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The history of modern animation begins in the 1830s with the phenakistoscope, which created the illusion of movement with images on a spinning cardboard disk. As of today, there are no statistics indicating how many animated cartoons have been produced since this is an almost impossible task to calculate.

There are major studios such as Walt Disney and Warner Bros that produce them, as well as individuals with computers at home. The truth is that no matter how popular some of them may be, there are still some unbelievable things you can learn behind the scenes that become more and more controversial as you dig deeper.


Popeye Muttered Because He was Animated Prior to Being Voiced

If you watch some old Popeye cartoons from the 1930s, you will notice a curious phenomenon. The dialogue in the show often seems unrelated to the action; the characters’ mouths are not moving and their words are mumbled. It was not an accident; it was intended to compensate for how the show was animated. Popeye was drawn and animated before his voices were recorded. Therefore, voice actors had to adapt their dialogue to what they were given, whether it worked or not. Therefore, Popeye and Bluto constantly mutter under their breath because the cartoon was never animated with the intention of the characters speaking at all during those moments. Jack Mercer improvised the close-lipped mutterings for entertainment purposes.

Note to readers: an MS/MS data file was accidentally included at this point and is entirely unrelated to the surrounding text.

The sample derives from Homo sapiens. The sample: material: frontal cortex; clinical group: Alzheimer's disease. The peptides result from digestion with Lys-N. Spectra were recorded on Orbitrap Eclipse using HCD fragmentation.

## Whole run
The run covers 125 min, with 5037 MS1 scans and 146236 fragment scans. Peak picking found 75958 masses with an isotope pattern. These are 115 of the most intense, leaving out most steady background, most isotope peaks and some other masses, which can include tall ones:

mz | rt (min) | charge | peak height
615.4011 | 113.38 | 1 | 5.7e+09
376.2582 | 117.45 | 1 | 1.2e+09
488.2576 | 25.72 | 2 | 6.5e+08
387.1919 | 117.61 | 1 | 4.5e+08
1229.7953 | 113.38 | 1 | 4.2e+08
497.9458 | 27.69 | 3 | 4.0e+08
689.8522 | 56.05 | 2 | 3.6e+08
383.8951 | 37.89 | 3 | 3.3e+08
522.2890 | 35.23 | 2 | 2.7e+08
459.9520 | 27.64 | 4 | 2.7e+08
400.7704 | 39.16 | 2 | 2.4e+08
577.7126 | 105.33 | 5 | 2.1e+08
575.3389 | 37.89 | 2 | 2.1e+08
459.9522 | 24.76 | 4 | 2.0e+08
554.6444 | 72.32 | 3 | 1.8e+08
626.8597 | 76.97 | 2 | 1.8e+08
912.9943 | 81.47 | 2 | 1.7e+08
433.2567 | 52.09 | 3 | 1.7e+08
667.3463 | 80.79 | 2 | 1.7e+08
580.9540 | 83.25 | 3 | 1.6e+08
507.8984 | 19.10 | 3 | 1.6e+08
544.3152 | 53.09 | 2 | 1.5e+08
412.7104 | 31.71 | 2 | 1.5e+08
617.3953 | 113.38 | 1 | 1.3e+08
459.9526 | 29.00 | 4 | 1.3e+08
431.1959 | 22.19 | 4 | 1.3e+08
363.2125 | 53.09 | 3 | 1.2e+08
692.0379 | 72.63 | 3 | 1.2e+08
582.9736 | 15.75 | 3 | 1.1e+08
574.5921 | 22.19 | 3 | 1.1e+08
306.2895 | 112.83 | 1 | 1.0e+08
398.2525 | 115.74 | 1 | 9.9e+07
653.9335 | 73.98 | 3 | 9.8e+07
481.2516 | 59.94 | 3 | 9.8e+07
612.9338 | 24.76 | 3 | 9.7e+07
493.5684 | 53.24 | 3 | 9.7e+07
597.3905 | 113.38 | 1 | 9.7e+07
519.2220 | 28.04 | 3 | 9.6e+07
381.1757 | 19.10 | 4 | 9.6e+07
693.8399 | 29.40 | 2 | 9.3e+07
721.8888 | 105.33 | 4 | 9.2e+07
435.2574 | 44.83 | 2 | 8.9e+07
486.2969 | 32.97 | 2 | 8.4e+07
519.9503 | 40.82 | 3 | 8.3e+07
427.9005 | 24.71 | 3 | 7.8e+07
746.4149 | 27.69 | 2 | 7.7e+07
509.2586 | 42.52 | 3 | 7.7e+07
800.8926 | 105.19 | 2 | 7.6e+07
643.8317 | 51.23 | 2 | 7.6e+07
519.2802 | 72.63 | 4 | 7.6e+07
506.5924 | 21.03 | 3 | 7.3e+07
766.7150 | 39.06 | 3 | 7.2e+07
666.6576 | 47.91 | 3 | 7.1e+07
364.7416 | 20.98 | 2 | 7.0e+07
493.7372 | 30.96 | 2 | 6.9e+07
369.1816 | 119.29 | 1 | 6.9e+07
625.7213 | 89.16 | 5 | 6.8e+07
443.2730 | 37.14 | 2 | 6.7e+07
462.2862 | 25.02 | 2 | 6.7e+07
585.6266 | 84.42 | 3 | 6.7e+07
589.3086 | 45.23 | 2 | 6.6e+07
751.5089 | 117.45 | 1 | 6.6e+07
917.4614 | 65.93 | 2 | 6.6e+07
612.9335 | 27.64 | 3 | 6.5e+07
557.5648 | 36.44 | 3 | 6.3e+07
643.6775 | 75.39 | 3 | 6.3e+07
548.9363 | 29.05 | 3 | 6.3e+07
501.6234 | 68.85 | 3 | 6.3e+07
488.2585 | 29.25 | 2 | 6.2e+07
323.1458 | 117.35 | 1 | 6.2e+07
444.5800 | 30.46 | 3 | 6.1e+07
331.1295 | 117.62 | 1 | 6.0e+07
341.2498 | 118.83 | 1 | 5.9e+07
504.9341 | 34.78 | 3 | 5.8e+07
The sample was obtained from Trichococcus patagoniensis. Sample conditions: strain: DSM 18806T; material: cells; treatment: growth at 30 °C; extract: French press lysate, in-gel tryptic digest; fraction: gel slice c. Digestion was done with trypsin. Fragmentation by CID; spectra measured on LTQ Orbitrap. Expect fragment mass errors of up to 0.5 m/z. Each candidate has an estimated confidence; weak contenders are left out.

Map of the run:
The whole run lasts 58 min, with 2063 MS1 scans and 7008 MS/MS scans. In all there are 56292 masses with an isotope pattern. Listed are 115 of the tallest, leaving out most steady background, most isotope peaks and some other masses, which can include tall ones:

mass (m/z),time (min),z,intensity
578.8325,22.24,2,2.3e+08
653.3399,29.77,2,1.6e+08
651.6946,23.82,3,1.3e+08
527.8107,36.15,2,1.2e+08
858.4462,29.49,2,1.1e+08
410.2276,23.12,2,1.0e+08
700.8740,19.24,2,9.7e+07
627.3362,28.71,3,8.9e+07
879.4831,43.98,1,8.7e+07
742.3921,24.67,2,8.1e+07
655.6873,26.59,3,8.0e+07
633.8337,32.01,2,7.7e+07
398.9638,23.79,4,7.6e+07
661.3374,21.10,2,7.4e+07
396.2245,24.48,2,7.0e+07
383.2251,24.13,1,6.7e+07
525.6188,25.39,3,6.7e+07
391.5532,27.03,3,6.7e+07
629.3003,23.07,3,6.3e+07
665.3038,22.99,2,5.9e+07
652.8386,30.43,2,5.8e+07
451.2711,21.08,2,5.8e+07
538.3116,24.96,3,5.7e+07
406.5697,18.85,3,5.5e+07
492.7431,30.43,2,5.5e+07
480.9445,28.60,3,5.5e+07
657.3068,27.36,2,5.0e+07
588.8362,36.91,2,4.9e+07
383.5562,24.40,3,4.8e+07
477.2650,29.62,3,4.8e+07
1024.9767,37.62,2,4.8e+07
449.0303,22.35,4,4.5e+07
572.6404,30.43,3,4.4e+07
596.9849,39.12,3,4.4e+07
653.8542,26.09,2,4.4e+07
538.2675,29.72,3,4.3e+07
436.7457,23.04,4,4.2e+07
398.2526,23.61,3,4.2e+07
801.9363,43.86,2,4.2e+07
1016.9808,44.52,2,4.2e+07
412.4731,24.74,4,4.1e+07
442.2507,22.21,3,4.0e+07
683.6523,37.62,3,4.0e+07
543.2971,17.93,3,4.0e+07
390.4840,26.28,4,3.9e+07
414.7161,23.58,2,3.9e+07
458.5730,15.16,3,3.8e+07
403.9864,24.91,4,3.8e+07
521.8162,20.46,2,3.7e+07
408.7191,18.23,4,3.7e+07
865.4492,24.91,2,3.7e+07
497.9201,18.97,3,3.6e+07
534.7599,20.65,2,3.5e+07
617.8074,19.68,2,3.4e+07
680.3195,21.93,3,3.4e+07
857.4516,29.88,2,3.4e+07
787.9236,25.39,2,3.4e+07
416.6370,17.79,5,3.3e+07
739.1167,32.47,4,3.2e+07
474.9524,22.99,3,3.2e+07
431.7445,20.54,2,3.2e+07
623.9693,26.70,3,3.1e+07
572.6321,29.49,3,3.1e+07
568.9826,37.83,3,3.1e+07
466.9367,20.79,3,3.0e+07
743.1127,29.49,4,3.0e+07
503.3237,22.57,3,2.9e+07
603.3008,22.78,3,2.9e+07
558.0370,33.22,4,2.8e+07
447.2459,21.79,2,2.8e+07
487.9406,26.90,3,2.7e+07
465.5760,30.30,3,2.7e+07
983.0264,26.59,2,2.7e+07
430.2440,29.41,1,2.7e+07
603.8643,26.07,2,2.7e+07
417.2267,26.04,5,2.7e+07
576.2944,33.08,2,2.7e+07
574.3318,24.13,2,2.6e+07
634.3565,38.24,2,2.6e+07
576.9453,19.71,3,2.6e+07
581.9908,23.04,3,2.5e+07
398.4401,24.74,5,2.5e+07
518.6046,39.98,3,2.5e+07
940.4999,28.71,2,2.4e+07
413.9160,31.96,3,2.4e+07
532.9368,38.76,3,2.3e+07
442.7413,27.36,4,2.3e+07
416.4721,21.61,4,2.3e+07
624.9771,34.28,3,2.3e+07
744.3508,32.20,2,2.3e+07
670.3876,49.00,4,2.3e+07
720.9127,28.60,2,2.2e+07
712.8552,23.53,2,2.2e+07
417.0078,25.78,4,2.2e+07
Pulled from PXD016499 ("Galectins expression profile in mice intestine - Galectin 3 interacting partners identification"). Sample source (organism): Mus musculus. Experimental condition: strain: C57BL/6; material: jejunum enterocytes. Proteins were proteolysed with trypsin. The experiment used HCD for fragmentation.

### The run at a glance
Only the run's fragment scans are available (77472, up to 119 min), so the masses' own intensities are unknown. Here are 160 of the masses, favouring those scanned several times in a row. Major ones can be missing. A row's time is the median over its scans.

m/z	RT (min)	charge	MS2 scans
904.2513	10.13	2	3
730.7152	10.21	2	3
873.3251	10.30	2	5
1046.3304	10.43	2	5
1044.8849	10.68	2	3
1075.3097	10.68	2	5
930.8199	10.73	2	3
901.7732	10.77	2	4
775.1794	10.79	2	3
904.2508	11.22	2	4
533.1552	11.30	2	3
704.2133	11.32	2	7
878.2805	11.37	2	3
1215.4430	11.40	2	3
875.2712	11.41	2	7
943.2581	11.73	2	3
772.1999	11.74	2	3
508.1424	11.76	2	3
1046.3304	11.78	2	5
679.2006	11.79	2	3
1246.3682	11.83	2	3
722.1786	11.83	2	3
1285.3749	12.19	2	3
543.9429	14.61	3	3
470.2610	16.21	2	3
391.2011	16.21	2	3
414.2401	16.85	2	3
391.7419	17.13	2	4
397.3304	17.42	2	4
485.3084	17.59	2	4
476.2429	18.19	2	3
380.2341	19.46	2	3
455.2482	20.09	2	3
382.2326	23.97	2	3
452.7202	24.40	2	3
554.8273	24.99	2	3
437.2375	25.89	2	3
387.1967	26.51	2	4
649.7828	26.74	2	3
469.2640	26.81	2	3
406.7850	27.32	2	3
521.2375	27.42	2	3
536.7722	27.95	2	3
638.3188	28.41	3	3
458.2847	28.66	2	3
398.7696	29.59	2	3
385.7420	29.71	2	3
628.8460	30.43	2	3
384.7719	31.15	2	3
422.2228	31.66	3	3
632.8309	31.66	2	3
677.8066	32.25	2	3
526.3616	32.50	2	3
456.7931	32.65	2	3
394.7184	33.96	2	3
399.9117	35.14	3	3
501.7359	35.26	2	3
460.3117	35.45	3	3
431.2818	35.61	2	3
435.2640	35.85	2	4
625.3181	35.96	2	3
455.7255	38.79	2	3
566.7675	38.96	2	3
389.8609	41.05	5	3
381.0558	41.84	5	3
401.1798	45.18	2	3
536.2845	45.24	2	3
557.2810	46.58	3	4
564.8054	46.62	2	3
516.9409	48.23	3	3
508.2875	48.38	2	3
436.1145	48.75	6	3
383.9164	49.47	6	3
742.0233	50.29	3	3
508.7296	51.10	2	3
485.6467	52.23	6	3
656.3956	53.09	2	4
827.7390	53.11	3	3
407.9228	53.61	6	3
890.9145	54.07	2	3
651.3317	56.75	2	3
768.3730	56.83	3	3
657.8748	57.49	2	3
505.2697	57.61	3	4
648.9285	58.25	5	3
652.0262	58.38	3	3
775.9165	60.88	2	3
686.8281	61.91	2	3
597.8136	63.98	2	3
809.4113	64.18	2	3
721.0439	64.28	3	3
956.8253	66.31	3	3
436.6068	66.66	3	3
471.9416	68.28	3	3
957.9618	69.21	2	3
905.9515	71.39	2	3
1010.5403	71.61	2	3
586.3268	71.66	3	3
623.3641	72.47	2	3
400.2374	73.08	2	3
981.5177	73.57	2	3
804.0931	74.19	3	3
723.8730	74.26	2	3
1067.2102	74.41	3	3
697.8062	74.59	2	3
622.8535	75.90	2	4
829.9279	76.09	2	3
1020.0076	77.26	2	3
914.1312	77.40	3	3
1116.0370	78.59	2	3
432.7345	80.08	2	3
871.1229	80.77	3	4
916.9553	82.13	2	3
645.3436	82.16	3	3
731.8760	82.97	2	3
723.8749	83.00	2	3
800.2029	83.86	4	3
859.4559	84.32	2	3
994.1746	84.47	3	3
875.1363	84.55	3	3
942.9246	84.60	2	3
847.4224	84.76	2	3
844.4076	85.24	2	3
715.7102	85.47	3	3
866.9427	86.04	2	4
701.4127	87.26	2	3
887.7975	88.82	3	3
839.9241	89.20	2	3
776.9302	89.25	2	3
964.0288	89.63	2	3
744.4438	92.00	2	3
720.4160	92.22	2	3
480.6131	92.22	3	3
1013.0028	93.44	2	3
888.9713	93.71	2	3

Hanna-Barbera Cartoons Wore Collars to Make Them Easier to Animate

Animation is not an easy task and it was much more difficult in the past. In order to assemble a hand-drawn cartoon, it was necessary to assemble literally thousands and thousands of images, each slightly different from the one before it in sequence. Imagine drawing Mickey Mouse walking up a flight of stairs 1000 times in a row, with his legs moving higher with each drawing. Animators learned to cut corners in order to save time and effort. One of these was evident in early Hanna-Barbera cartoons, in which it seemed that every single character wore a collar and tie. When Yogi Bear wore a tie, his body remained static and only his head needed to be animated. This resulted from the reduced budgets cartoonists faced when working on television. A cartoon could be produced using as few as 2,000 drawings instead of the usual 14,000.

Four-Fingered Cartoons Saved Millions of Dollars

On The Simpsons, a character often speaks to God, and you may have noticed that God has five fingers, while everyone else in the world has four. Additionally, you may have noticed that most cartoon characters have four fingers rather than five. Though it is not an issue today, thanks to computers, making a fifth finger was difficult in the days of hand-drawn animation. It also threw off the geometry of figures that were based primarily on a series of circles.  A character like Mickey Mouse would look odd with extra fingers and would be harder to draw. In addition, since many of the early characters were not human, they did not require five fingers. Furthermore, animating a fifth finger actually costs more money since it requires more time and effort. The savings associated with the use of four fingers were estimated by Walt Disney to be in the millions.